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Real world comparison Edit

This is my thought, the last time I checked, a nebula was several thousand degrees kelvin. Depending on the nebula, they could be near absolute zero like the Boomerang Nebula, or several thousand degrees, like ones post supernova. In the extremely hot ones, why would a ship want to in one and even worse, they travel deeper inside the nebula where it is a known fact that the temperature is going to get hotter. I've yet to see a metal in any of the series with the exception of neutronium that would withstand 2000+ degrees kelvin temperatures for any length of time. That is just my thought Varpilah 05:50, September 10, 2010 (UTC)Varpilah

Many articles on Star Trek phenomena that exist in the real world explain the differences between these real world phenomena and their fictional counterparts.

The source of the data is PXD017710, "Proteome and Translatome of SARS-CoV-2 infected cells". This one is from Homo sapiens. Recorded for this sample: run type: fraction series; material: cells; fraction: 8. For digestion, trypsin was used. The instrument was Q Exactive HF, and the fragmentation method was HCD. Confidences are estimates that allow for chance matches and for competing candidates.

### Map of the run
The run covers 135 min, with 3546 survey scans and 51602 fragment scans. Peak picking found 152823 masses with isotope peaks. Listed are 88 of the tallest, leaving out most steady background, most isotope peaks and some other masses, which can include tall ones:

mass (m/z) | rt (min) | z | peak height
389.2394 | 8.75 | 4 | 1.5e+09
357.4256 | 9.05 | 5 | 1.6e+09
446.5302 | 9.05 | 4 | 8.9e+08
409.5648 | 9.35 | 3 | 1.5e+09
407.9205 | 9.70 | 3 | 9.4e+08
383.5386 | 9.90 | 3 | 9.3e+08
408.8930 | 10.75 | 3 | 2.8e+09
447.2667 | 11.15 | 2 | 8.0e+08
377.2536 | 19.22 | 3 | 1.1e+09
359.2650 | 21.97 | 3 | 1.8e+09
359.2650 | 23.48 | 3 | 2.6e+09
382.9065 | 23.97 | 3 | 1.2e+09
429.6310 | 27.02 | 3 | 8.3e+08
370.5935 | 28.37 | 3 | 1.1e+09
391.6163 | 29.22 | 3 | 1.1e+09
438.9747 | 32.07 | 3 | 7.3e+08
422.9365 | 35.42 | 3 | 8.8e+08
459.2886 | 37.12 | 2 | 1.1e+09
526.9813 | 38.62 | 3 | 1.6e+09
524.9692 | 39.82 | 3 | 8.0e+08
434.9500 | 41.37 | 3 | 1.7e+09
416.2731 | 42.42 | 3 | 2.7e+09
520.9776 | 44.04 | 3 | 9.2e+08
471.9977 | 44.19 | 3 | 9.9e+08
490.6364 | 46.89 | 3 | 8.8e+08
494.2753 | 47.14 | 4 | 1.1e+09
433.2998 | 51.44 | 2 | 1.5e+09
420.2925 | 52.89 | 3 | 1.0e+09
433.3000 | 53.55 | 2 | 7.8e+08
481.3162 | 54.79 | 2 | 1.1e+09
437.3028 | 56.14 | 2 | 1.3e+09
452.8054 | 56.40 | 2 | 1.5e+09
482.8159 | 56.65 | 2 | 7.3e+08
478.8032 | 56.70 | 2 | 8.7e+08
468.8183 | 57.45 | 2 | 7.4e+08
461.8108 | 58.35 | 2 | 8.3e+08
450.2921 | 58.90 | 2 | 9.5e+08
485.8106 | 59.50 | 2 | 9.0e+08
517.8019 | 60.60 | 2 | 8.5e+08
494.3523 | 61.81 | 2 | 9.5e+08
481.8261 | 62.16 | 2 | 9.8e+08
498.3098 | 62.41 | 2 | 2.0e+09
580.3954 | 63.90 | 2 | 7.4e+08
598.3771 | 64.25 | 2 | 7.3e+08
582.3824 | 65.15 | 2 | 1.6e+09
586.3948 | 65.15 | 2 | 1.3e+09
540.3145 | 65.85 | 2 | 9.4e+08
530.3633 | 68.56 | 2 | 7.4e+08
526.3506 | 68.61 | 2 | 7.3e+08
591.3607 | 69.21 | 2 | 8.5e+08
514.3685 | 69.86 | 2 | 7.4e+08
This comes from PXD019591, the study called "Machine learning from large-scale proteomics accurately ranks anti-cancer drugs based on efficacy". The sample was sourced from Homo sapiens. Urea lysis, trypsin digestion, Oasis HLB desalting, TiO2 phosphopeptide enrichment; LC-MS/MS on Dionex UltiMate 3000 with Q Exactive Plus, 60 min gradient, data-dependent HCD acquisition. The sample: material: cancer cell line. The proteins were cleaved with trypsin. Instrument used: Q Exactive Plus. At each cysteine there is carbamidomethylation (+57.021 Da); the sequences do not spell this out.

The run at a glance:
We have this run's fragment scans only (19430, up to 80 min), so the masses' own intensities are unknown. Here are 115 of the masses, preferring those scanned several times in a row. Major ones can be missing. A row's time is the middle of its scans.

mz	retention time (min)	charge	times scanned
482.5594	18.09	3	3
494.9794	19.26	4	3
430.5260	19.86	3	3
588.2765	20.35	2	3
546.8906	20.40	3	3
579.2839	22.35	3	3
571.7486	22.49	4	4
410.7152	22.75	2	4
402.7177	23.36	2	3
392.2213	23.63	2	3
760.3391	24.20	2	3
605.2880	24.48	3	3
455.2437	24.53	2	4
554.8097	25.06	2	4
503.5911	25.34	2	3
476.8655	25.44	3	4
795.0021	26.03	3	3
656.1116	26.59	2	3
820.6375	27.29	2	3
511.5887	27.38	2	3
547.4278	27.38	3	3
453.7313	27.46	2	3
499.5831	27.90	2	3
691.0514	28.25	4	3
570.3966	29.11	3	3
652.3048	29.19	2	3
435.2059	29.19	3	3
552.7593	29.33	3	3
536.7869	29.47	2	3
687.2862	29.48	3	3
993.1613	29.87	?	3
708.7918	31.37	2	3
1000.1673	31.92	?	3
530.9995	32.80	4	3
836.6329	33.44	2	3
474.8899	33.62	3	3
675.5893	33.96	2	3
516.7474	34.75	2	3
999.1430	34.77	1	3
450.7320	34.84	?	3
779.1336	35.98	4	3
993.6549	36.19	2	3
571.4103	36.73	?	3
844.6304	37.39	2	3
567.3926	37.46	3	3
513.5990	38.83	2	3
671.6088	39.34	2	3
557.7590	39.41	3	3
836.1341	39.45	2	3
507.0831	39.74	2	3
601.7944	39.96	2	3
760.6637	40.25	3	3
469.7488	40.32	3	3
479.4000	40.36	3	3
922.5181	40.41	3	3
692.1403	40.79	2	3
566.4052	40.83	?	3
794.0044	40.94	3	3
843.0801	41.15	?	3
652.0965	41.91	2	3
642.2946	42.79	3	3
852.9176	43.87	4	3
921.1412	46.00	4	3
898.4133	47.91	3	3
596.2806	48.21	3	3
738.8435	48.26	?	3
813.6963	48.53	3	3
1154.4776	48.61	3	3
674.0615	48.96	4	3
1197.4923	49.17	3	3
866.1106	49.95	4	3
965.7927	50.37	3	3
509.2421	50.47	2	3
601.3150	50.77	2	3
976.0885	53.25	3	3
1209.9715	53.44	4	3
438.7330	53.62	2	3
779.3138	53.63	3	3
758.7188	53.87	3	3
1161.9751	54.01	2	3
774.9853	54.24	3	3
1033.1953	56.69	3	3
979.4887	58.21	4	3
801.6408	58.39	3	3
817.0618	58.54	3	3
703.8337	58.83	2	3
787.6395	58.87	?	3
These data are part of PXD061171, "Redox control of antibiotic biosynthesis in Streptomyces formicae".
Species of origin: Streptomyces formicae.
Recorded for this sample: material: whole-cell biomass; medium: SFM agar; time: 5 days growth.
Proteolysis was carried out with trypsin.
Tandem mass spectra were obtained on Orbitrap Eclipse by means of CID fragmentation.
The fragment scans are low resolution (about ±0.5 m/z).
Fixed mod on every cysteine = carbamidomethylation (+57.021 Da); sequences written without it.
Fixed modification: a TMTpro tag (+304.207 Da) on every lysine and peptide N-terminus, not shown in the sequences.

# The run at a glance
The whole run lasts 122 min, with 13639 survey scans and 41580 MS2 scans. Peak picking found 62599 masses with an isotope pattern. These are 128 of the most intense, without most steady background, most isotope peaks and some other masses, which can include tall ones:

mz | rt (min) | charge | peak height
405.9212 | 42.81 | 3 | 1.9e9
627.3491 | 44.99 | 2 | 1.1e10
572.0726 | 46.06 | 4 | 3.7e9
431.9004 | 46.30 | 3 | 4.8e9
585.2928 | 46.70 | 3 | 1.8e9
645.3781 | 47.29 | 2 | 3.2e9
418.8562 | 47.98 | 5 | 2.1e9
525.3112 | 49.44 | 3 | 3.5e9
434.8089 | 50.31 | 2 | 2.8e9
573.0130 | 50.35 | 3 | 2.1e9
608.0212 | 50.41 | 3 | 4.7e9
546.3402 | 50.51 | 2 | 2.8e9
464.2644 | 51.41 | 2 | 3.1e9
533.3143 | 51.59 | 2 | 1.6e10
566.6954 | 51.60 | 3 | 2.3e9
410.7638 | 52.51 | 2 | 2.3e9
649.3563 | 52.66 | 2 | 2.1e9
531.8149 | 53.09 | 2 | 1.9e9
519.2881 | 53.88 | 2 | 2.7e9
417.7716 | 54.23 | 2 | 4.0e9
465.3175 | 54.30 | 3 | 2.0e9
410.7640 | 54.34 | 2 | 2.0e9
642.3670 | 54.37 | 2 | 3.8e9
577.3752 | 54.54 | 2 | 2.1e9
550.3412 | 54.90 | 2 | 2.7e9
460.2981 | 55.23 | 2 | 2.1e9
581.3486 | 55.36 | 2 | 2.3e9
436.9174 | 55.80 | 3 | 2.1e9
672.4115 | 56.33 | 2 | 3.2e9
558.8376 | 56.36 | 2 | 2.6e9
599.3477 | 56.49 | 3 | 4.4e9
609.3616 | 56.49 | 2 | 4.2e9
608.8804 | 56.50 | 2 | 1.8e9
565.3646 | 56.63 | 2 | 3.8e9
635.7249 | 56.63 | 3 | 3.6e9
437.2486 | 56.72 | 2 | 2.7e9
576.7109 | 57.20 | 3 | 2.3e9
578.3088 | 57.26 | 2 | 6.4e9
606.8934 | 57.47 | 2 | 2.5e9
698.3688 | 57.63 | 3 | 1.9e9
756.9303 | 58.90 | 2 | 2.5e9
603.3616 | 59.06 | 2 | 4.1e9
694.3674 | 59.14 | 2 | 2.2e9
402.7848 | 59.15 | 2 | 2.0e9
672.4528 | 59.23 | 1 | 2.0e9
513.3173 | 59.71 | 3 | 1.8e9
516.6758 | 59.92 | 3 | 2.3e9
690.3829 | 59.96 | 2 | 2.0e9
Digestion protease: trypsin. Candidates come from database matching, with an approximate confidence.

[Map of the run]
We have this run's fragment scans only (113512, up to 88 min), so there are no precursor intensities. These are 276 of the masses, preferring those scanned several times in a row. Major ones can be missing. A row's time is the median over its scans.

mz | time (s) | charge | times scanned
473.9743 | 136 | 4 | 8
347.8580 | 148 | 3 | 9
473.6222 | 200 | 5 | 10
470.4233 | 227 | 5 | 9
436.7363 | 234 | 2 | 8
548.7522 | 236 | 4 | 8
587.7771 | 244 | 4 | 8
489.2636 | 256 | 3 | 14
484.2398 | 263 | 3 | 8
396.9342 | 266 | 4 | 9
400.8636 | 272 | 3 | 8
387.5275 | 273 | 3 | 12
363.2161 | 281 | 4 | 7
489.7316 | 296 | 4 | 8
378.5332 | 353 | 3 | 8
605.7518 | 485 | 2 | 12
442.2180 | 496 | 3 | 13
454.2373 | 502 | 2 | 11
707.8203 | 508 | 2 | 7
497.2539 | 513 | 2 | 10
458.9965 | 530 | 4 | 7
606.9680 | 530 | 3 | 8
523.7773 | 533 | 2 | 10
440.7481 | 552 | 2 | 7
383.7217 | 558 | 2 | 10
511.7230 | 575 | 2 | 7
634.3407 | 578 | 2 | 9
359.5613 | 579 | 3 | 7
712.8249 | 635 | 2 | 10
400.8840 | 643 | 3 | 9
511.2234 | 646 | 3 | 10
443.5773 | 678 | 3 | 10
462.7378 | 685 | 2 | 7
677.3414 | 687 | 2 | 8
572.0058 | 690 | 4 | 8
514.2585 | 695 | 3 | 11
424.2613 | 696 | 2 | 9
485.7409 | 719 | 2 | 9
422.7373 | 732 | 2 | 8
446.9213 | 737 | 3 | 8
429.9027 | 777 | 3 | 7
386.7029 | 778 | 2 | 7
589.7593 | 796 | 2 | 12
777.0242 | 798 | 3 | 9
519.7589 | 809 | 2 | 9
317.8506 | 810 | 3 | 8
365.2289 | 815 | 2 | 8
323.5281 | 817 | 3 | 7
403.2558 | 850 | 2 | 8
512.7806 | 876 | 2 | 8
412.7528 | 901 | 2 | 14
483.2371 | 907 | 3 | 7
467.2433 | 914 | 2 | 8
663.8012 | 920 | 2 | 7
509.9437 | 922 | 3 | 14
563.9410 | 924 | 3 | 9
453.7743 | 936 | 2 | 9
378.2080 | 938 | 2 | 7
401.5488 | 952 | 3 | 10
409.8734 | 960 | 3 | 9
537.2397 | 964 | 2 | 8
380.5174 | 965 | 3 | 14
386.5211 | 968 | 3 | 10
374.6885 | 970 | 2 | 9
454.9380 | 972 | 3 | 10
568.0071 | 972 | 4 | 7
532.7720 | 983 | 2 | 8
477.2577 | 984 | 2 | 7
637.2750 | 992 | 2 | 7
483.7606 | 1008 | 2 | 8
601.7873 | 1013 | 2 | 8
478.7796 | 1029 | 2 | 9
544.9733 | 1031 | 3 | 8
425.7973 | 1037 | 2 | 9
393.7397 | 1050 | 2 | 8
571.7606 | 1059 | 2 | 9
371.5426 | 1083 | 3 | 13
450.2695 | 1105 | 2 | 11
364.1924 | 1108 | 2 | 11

Nebulae for examples are not the thick fog Star Trek makes them out to be. They're regions of space, in which the gas and dust particle density is only over a million per cm³. 1 cm³ of air at sea level contains 2.7*10^16 air molecules. Therefore you could hardly hide a spacecraft in a nebula. The preceding unsigned comment was added by Δημόκριτος (talk • contribs).

There aren't enough pictures nebulae here. We should add more to this page, both ones already on the wiki and new ones to put here and in those nebulae's sperate pages, unless they're unnamed then it goes it that page. ( 16:05, August 15, 2016 (UTC))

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